I am often met with quizzical looks when I tell people my primary research topic is performance measurement. So what is performance measurement and why would a cultural studies scholar research it? Let me explain.
As an undergraduate student of literature I was interested in what, over time, allows language to change and genres to develop. In asking this I was really moving into cultural studies, because I was examining how humans communicate about and make sense of the world.
As a postgrad, this shift into cultural studies allowed me to combine theories of the sociology of knowledge and cultural economy to work out how and why new languages, or “discourses”, emerge.
But performance measurement? It seems to fall well beyond the sphere of popular culture and cultural studies. It’s vital to analyse popular culture, where expressive forms and sense-making occur – after all, watching TV is the most popular pastime in human history. But it’s equally fascinating to analyse other influential discourses rarely considered for their cultural and social significance; in particular, ones that involve numbers.
Modernity itself would be impossible without the various ways we measure – how we enumerate and quantify allow our institutions of economy, government and science and technology to function. Like other languages, they emerge and change in time and place.
While pure mathematics is its own fascinating realm, measurement practices take on social significance when they create information about the world we share. For instance, science would be nothing without metrology – the study of measurement and the instruments necessary to conduct it. From the cracking of longitude to the confirmation of the Higgs boson in a particle accelerator, metrology is the hidden foundation of many scientific breakthroughs.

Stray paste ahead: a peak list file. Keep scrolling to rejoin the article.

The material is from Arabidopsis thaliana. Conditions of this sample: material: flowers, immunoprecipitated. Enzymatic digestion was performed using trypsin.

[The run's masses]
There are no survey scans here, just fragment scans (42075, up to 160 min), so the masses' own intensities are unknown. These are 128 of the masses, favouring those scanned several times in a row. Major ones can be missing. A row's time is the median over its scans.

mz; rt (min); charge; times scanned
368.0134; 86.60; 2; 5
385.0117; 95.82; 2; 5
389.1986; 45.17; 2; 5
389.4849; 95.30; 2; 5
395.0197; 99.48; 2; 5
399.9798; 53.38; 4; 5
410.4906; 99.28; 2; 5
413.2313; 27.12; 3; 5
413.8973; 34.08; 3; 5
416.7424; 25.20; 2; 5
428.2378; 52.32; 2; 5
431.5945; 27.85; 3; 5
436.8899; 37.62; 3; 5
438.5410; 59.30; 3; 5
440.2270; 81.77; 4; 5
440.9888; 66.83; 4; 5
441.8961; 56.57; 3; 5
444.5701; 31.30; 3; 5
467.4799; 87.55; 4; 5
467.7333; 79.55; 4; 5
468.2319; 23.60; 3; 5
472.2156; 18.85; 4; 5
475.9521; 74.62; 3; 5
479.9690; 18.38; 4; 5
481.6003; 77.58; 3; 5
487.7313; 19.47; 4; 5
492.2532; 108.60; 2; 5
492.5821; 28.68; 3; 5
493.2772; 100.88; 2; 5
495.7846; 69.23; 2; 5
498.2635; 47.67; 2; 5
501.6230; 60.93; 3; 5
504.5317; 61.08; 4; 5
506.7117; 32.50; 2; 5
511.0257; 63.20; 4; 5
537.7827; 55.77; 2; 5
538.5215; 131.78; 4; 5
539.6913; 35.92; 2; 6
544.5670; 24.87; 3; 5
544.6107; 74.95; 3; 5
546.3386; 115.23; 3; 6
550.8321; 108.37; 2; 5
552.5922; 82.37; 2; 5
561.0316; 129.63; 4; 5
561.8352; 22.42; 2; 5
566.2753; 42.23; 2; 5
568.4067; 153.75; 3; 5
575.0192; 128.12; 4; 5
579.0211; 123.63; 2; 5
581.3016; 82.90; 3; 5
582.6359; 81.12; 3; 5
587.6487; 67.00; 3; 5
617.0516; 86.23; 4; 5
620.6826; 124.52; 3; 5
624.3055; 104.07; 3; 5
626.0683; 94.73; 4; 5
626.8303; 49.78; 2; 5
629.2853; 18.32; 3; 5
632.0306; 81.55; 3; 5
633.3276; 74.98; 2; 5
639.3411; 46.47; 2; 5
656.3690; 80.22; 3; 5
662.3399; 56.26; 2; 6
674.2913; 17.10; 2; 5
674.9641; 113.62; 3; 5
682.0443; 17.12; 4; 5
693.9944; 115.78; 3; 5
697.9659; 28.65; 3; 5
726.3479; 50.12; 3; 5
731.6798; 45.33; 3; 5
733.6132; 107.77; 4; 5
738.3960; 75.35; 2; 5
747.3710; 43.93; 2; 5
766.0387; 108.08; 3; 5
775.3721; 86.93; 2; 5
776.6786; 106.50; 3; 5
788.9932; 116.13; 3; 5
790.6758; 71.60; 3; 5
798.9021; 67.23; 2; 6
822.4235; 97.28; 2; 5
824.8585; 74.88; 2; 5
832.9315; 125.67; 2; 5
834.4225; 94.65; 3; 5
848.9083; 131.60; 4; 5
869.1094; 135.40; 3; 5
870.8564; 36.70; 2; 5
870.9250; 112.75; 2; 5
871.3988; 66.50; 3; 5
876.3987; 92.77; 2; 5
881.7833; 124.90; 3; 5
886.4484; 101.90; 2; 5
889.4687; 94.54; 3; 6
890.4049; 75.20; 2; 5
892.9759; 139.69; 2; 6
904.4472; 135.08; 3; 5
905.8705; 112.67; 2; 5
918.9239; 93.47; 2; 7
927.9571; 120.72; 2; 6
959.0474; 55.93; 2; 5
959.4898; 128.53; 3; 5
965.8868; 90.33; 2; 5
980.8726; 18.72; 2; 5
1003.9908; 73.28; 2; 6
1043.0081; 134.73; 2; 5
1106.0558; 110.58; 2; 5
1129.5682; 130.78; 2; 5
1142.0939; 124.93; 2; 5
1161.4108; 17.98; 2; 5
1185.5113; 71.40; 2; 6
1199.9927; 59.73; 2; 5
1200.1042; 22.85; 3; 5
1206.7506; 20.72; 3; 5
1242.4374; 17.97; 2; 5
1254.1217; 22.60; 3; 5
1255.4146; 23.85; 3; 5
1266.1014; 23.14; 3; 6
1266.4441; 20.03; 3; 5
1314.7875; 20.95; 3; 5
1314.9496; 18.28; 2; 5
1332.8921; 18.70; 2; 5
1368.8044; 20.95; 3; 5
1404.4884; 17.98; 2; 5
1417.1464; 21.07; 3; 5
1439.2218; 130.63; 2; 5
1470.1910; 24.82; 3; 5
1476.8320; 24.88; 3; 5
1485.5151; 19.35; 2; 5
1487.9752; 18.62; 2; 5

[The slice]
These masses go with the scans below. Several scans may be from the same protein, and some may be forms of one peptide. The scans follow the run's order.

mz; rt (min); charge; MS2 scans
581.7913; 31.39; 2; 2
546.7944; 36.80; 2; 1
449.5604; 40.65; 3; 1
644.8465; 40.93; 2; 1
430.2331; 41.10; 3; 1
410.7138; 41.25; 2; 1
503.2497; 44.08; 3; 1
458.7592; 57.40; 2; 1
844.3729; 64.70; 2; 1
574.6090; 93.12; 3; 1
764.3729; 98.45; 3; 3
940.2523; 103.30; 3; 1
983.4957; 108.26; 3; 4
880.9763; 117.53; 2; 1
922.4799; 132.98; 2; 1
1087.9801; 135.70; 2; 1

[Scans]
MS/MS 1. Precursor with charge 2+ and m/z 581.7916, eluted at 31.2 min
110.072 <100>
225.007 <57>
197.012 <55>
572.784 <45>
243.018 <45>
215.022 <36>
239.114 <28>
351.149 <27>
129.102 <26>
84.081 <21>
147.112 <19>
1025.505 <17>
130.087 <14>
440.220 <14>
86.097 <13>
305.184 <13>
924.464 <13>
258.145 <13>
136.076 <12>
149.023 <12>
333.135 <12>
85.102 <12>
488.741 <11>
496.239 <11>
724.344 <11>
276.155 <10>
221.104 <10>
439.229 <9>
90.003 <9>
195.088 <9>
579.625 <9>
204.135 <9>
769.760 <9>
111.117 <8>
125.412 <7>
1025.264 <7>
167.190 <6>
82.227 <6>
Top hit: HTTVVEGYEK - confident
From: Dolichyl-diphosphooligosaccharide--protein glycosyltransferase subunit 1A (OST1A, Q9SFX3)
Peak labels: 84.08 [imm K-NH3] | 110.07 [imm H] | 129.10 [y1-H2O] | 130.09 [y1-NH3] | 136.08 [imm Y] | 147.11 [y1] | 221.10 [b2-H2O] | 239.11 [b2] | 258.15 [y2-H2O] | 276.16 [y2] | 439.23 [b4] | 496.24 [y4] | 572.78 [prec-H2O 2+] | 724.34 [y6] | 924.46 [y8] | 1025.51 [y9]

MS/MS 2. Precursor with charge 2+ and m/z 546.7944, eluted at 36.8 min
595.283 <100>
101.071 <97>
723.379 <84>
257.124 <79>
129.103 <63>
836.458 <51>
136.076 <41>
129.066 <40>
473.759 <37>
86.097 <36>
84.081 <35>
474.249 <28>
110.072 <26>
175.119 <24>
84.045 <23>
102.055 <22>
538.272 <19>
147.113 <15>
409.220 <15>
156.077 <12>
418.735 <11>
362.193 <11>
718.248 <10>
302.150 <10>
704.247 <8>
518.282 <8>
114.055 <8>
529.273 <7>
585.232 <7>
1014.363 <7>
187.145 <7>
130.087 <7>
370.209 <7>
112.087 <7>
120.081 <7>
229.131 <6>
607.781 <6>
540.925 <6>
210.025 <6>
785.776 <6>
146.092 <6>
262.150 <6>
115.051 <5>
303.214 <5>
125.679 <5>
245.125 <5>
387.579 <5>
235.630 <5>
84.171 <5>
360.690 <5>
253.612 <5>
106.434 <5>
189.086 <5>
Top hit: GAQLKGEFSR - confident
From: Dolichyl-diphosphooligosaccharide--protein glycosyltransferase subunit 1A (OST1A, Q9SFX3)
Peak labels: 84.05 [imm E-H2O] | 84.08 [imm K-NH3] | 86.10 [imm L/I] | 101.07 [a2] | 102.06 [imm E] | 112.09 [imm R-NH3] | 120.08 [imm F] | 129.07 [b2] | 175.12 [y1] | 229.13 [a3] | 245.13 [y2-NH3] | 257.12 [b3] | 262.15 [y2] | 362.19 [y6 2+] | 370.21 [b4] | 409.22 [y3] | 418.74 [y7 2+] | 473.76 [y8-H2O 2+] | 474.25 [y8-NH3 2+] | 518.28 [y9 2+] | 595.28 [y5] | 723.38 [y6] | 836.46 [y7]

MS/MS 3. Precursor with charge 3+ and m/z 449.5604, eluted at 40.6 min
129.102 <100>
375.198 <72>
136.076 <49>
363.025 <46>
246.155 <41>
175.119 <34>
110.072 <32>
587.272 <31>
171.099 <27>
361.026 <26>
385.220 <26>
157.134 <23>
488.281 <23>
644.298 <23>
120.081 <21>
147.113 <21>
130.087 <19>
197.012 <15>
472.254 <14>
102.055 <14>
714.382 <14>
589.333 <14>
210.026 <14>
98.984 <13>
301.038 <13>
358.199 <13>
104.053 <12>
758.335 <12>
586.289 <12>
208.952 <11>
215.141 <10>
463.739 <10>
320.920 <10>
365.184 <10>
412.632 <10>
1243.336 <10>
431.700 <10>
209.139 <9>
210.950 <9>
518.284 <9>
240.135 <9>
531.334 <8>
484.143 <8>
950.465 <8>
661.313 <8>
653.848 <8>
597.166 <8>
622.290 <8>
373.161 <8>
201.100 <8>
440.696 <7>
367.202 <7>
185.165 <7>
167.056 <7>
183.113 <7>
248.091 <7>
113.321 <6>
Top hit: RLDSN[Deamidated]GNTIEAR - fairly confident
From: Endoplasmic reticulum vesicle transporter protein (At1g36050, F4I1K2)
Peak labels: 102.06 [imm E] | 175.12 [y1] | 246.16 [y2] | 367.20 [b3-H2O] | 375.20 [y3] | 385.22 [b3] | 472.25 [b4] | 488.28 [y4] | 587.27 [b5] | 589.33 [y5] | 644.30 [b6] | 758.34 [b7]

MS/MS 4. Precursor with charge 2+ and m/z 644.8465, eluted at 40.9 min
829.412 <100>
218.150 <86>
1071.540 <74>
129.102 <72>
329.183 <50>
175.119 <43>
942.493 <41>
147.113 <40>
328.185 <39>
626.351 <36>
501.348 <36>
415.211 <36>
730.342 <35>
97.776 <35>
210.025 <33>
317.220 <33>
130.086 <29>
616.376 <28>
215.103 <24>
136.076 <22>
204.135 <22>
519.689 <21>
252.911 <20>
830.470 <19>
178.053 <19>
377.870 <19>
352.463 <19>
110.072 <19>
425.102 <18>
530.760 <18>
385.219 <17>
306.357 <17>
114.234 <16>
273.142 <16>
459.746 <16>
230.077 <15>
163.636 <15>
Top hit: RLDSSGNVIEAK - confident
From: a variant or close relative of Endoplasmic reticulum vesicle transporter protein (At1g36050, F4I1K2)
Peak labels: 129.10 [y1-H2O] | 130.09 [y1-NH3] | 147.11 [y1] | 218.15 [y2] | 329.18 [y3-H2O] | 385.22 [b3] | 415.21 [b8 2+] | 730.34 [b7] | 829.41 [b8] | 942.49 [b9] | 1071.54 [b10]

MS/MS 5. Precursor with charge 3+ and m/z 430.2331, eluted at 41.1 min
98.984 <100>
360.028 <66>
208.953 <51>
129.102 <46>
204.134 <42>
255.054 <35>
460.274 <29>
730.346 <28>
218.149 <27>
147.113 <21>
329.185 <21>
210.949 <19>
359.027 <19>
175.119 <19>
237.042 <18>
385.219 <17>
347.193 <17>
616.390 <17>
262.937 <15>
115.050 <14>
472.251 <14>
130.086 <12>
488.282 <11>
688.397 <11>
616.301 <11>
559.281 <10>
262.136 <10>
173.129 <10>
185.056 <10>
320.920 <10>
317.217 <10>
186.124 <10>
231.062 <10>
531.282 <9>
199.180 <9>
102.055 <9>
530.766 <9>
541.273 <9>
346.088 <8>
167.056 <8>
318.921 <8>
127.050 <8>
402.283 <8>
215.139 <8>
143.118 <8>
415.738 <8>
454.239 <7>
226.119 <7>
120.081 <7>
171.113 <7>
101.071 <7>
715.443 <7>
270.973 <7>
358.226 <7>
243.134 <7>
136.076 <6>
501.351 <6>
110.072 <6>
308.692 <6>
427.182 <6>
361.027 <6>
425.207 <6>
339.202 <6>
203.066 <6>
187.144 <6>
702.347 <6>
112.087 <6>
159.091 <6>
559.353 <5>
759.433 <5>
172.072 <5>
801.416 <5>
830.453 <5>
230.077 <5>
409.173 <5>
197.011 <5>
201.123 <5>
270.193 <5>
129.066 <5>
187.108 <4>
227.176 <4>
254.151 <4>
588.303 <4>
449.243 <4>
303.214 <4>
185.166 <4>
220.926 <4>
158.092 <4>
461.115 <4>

Government bureaucracies as we know them only became possible with an 18th century innovation: statistics. This is the collection of data about populations to intervene in population groups through government policies.
Economics, too, uses numbers to evaluate the production and allocation of resources in society. Within organisations, accountancy is its equivalent: it specialises in ways of giving account of the financial value of what’s going on in enterprises.
The late 1980s is when performance measurement came in. But it didn’t come from the social sciences. Despite attempts among “organisational effectiveness” researchers, nobody could articulate a convincing theory that could be backed up by universally agreed measures of what makes organisations succeed or fail.
So why do we now live in a world of endless KPIs and performance metrics? In short, it is driven by neoliberal economic theory and new styles of management that demand ever greater performance on behalf of shareholders (or taxpayers and citizens in the public sector). Accountants were asked to measure almost anything that might tell managers how well units or workers are fulfilling organisational aims – even in the absence of established quantitative methods for doing this.
There is much to question about this new use of numbers, not least of which is whether we can truly ever define or measure performance accurately or fairly, given the many actors and factors that shape what happens in continually changing organisations.
But are accuracy and fairness are even the aim? As one practitioner put it, the practice is about “getting more for less” by encouraging workers to maximise performance ratings. It seems inseparable from the expectation of “continuous improvement”.
But again, is this a recipe for organisational success? It raises a whole host of critical issues about institutions and the ways they are governed in the contemporary world.
Guy Redden is an Associate Professor in the Department of Gender and Cultural Studies and author of Questioning Performance Measurement: Metrics, Organizations and Power (Sage Publishing, 2019).
Over the next 3 years, Dr Nicole Wegner will examine popular assumptions about the “ideal soldier” and how cultural myths shape military policies and priorities in Australia and abroad.